Curiously Embarking Upon an Angels and Demons Quest Comments -


Showing items 1 - 9 of 9
buzzkill 6/6/2009 8:03:20 AM

I have to admit, I laugh loudly every time I think of how many gullible people, for so many years, have poured over the mundane decoration in Saunière's church, finding "clues" in the most ordinary details, when in fact it was the Asmodeus image under the baptismal font that held the only clue.  Figures that it would be the one piece that didn't quite fit with the rest. 

Adiós, Mary Magdalene.  Nice knowin' ya.  Good luck with that romance novel thing. 

Interestingly enough, this Chartres rendition of the Book of Tobit mentions a chirograph, in this context, a contract that had been cut into two halves, the two signatories each retaining one half. The complete contents are only revealed when the two halves are put back together.  So here we have two documents - the medieval manuscript and the 20th century "ecclesiastic's" commentary - the latter serving as a cipher.  It has all the buzzwords from Marie de Negre's tombstone, talks about a king's hidden treasure - this definitely looks like a map of sorts, but not to an ancient treasure.  This treasure appears to be left intentionally for someone to locate by using this cipher.  Saunière would seem to be the one who hid it, not the one who found it.  Assuming, of course, that Saunière is the "ecclesiastic" who devised the commentary. 

RogerXXII 6/6/2009 12:08:51 PM

 Note that the "ecclesiastic" identity of the writer of the early XXth century "commentator" is a surmise by Coligny.  All he can attest to, is that it's an early XXth century/late XIXth century document.

It's also of interest that, while the actual Tobit manuscript is indubitably the work of the Chartres shop, the illuminations are by "a previously unknown hand, perhaps a visiting artist"...

It does seem to heighten interest in the "Sot Pecheur document", however, as well as spur a number of mind-boggling imbecilities that only a nerdy bespectacled magazine publisher could spout forth without blushing.  (Such as: "these documents seem to come from the "Secret Dossier" that was preserved in an English Bank vault... bla, bla, bla") 

One thing we have come to expect from the dwarf fraternity, is their uncanny ability to cast their wildest conjectures as fact, and to laboriously construct a silk purse from a sow's ear.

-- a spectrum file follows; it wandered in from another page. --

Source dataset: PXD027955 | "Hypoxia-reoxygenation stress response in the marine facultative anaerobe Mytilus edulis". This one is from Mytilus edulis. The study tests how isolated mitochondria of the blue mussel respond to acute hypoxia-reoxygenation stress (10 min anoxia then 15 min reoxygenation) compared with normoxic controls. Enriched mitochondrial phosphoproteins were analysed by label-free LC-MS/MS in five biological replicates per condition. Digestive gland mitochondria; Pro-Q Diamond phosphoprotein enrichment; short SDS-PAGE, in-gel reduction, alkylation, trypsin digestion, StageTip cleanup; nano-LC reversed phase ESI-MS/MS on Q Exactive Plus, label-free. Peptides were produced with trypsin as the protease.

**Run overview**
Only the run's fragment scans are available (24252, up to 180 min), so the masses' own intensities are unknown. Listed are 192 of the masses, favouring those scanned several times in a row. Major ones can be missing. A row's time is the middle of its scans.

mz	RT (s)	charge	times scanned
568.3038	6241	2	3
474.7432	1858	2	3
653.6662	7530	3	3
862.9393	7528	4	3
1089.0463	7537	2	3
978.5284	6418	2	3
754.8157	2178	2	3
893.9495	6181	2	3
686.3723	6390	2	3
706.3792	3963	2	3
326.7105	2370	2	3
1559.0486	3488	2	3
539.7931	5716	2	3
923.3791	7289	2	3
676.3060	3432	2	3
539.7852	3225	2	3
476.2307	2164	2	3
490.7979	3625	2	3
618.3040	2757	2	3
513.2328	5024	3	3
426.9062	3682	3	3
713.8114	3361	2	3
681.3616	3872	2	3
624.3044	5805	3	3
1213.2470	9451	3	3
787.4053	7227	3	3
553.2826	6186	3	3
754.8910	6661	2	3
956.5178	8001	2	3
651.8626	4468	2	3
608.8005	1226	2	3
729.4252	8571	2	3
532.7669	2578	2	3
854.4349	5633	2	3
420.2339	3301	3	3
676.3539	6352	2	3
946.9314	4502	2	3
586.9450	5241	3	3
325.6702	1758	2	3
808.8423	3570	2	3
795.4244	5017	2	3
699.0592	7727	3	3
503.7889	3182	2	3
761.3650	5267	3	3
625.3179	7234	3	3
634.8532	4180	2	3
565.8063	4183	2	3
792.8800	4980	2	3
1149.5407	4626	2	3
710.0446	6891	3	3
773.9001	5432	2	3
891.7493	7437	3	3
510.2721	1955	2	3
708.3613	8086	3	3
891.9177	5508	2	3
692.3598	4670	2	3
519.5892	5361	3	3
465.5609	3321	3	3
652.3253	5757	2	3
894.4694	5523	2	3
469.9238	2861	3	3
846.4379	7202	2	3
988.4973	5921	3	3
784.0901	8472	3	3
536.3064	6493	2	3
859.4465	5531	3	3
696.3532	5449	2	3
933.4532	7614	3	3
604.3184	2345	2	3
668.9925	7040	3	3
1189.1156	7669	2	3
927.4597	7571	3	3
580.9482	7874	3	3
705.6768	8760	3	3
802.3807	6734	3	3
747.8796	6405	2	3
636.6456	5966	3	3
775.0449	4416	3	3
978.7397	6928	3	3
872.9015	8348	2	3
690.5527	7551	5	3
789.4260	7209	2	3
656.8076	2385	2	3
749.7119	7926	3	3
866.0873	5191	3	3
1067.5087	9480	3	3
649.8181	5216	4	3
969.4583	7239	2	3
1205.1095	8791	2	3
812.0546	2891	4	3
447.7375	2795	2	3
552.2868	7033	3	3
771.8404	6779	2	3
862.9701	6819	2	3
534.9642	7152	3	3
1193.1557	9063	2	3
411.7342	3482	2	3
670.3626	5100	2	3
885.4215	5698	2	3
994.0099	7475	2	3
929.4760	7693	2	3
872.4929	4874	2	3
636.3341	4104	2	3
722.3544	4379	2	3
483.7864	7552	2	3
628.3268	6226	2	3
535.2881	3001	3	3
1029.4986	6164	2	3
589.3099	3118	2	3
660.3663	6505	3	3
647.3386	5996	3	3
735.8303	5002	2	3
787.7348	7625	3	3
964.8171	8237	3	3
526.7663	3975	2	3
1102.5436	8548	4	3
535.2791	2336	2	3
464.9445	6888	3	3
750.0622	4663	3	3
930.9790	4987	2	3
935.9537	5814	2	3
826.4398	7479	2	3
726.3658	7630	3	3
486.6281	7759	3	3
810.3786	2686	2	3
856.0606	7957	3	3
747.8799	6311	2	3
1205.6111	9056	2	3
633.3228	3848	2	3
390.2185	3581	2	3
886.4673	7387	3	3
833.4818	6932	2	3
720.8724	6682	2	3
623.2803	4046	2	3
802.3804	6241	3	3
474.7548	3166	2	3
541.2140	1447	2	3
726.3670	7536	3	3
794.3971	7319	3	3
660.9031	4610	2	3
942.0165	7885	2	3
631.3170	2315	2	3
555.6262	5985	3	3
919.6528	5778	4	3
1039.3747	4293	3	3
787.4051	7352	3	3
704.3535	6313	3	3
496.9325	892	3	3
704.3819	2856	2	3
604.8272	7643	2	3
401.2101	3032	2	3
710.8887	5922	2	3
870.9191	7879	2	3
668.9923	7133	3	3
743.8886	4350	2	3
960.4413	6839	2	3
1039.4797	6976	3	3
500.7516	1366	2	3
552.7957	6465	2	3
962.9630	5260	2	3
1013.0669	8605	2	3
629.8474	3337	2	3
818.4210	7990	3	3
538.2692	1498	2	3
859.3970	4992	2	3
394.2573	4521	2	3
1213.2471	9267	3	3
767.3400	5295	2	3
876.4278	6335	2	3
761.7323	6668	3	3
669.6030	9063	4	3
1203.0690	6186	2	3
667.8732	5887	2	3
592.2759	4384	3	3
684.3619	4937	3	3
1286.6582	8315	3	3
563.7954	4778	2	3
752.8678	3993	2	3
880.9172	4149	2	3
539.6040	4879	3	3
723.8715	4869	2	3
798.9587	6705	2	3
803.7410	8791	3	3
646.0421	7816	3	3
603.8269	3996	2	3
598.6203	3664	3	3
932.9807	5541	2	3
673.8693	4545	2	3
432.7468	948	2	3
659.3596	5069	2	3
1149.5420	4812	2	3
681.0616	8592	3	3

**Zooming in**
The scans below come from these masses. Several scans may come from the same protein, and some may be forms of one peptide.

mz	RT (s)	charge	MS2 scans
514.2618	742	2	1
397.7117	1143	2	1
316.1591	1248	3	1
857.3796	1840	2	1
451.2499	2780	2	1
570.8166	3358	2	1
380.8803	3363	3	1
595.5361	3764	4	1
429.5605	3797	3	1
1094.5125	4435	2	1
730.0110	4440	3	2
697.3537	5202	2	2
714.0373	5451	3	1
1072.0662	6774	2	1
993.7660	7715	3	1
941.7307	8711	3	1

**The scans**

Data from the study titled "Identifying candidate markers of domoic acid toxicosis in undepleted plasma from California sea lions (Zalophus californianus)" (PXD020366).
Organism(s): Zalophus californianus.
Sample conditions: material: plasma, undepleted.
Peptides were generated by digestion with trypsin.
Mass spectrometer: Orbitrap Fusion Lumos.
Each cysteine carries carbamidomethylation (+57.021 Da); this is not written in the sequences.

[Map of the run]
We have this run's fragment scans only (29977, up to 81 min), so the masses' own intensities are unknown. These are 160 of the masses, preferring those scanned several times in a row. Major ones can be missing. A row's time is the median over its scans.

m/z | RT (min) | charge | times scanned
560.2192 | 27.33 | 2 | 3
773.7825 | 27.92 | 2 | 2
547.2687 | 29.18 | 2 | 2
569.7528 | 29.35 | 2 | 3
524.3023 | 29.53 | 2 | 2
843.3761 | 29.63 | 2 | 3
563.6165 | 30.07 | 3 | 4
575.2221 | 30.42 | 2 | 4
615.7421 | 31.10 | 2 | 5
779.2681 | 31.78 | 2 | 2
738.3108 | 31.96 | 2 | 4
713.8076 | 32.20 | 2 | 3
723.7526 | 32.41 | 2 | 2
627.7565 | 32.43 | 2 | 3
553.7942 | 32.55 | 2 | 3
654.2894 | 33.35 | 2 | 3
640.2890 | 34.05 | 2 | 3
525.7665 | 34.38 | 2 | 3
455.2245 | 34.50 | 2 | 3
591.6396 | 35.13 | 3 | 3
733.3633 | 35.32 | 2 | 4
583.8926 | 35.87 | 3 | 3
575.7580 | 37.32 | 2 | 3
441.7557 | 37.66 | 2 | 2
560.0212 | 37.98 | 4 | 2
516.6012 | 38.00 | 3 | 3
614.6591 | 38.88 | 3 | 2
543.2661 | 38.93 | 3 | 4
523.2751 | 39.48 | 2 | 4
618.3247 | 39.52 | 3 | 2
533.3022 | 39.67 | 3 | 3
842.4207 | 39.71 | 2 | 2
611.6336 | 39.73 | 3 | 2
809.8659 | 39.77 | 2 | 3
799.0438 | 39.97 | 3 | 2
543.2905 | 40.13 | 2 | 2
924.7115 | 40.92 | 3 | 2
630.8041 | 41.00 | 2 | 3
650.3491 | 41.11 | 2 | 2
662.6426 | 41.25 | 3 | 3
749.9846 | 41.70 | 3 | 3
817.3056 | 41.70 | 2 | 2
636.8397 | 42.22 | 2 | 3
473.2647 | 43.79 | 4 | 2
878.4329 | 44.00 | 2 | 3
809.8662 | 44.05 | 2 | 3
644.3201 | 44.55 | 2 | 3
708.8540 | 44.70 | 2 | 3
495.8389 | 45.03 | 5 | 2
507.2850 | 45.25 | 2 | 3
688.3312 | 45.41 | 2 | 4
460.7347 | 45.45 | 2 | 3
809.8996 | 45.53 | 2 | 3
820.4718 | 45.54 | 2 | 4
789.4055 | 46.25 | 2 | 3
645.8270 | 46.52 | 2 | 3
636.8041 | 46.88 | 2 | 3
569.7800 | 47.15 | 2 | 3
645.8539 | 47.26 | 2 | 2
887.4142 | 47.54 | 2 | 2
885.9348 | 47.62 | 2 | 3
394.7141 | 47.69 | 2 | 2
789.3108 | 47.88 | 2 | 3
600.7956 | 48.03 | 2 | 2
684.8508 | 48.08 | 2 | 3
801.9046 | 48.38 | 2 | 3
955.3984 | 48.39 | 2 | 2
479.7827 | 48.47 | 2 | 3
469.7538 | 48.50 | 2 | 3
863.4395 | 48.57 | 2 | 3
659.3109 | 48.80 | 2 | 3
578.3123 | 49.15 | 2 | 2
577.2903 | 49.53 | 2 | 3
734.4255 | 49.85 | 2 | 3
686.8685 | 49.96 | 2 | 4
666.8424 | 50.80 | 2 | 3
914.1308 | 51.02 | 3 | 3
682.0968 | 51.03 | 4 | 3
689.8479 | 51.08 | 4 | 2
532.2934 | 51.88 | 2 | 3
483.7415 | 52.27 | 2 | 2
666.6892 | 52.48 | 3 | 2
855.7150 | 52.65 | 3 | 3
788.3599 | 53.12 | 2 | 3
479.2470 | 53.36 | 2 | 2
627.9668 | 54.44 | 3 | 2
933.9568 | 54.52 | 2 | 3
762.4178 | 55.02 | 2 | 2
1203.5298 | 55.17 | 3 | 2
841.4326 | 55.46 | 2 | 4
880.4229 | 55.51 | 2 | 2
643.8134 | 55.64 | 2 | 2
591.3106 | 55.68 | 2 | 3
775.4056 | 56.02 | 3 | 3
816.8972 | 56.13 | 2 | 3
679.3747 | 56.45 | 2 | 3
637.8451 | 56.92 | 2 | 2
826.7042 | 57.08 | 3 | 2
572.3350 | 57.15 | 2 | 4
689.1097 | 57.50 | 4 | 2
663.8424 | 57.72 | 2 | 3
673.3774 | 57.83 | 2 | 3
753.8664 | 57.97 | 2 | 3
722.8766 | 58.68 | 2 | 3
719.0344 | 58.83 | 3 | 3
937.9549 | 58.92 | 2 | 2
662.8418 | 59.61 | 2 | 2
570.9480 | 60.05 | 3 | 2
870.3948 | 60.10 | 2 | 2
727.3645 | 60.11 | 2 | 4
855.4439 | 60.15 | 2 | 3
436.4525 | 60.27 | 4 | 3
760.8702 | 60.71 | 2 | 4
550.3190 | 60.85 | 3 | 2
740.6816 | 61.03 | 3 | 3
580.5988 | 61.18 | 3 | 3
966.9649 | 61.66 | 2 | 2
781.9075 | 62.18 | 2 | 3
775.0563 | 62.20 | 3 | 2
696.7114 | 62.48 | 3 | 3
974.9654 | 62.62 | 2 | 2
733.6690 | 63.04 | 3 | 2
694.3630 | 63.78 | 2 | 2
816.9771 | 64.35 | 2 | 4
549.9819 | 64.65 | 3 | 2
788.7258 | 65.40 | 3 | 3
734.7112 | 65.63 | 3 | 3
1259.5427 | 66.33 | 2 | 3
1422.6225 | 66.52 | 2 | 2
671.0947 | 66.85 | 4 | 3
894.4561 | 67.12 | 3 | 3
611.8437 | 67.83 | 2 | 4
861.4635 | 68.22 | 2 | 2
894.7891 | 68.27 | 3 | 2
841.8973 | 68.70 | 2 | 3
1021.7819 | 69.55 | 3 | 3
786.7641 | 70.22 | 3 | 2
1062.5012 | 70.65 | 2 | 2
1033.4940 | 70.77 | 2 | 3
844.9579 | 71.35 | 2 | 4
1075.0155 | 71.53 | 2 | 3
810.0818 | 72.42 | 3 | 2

RogerXXII 6/6/2009 12:13:14 PM

 "It's also of interest that, while the actual Tobit manuscript is indubitably the work of the Chartres shop, the illuminations are by "a previously unknown hand, perhaps a visiting artist"..."


This, BTW, is most likely the rationale for the twelve thousand Euro final bid.  I would think that this is what makes it a valuable document for any collector, whether infected with RLC-syndrome or not.

Mnemosyne 6/6/2009 5:43:12 PM

 I suspect there will be a few pigs with ears missing in the near future.

ProfessorW 6/6/2009 10:37:04 PM

 ... or perchance Roeg-ish dwarfs desperately looking for other people's step-ladders to climb?

StellaMaris 6/7/2009 12:59:28 AM

I can't help myself... I just LOVE a good game of Prankster Ping-Pong! Give me an illuminated manuscript, an Archangel, and a fish and I'm as happy as a clam.

Anyway, I'll bet you all a Flying Pig that the second installment will be timed to coincide with the Summer Solstice/Feast Day of Saint John the Baptist...

Mnemosyne 6/8/2009 10:55:41 AM

 I've learned not to bet against you.

RogerXXII 6/10/2009 8:30:08 PM

 I'll take that bet, because of recent developments and because the next sale of documents from the "trove" isn't to take place until later in the year, or early next year.

Bsides... I have "shelter from pigs on the wing"...

StellaMaris 6/12/2009 2:20:26 PM

I suspect that "recent developments" are designed as an "interlude" to hold our attention until the next exciting installment. And, given how swiftly events are moving along, I think there will be sufficient entertainment between now and the next sale, so I'm watching with interest. But, we definitely need more Archangels... or at least a saint or two. Oh, hang on... does Saint Louis count?

You are smart to have invested in flying pig insurance, though, it may come in handy.  



You must be logged in to leave a comment. Please click here to login.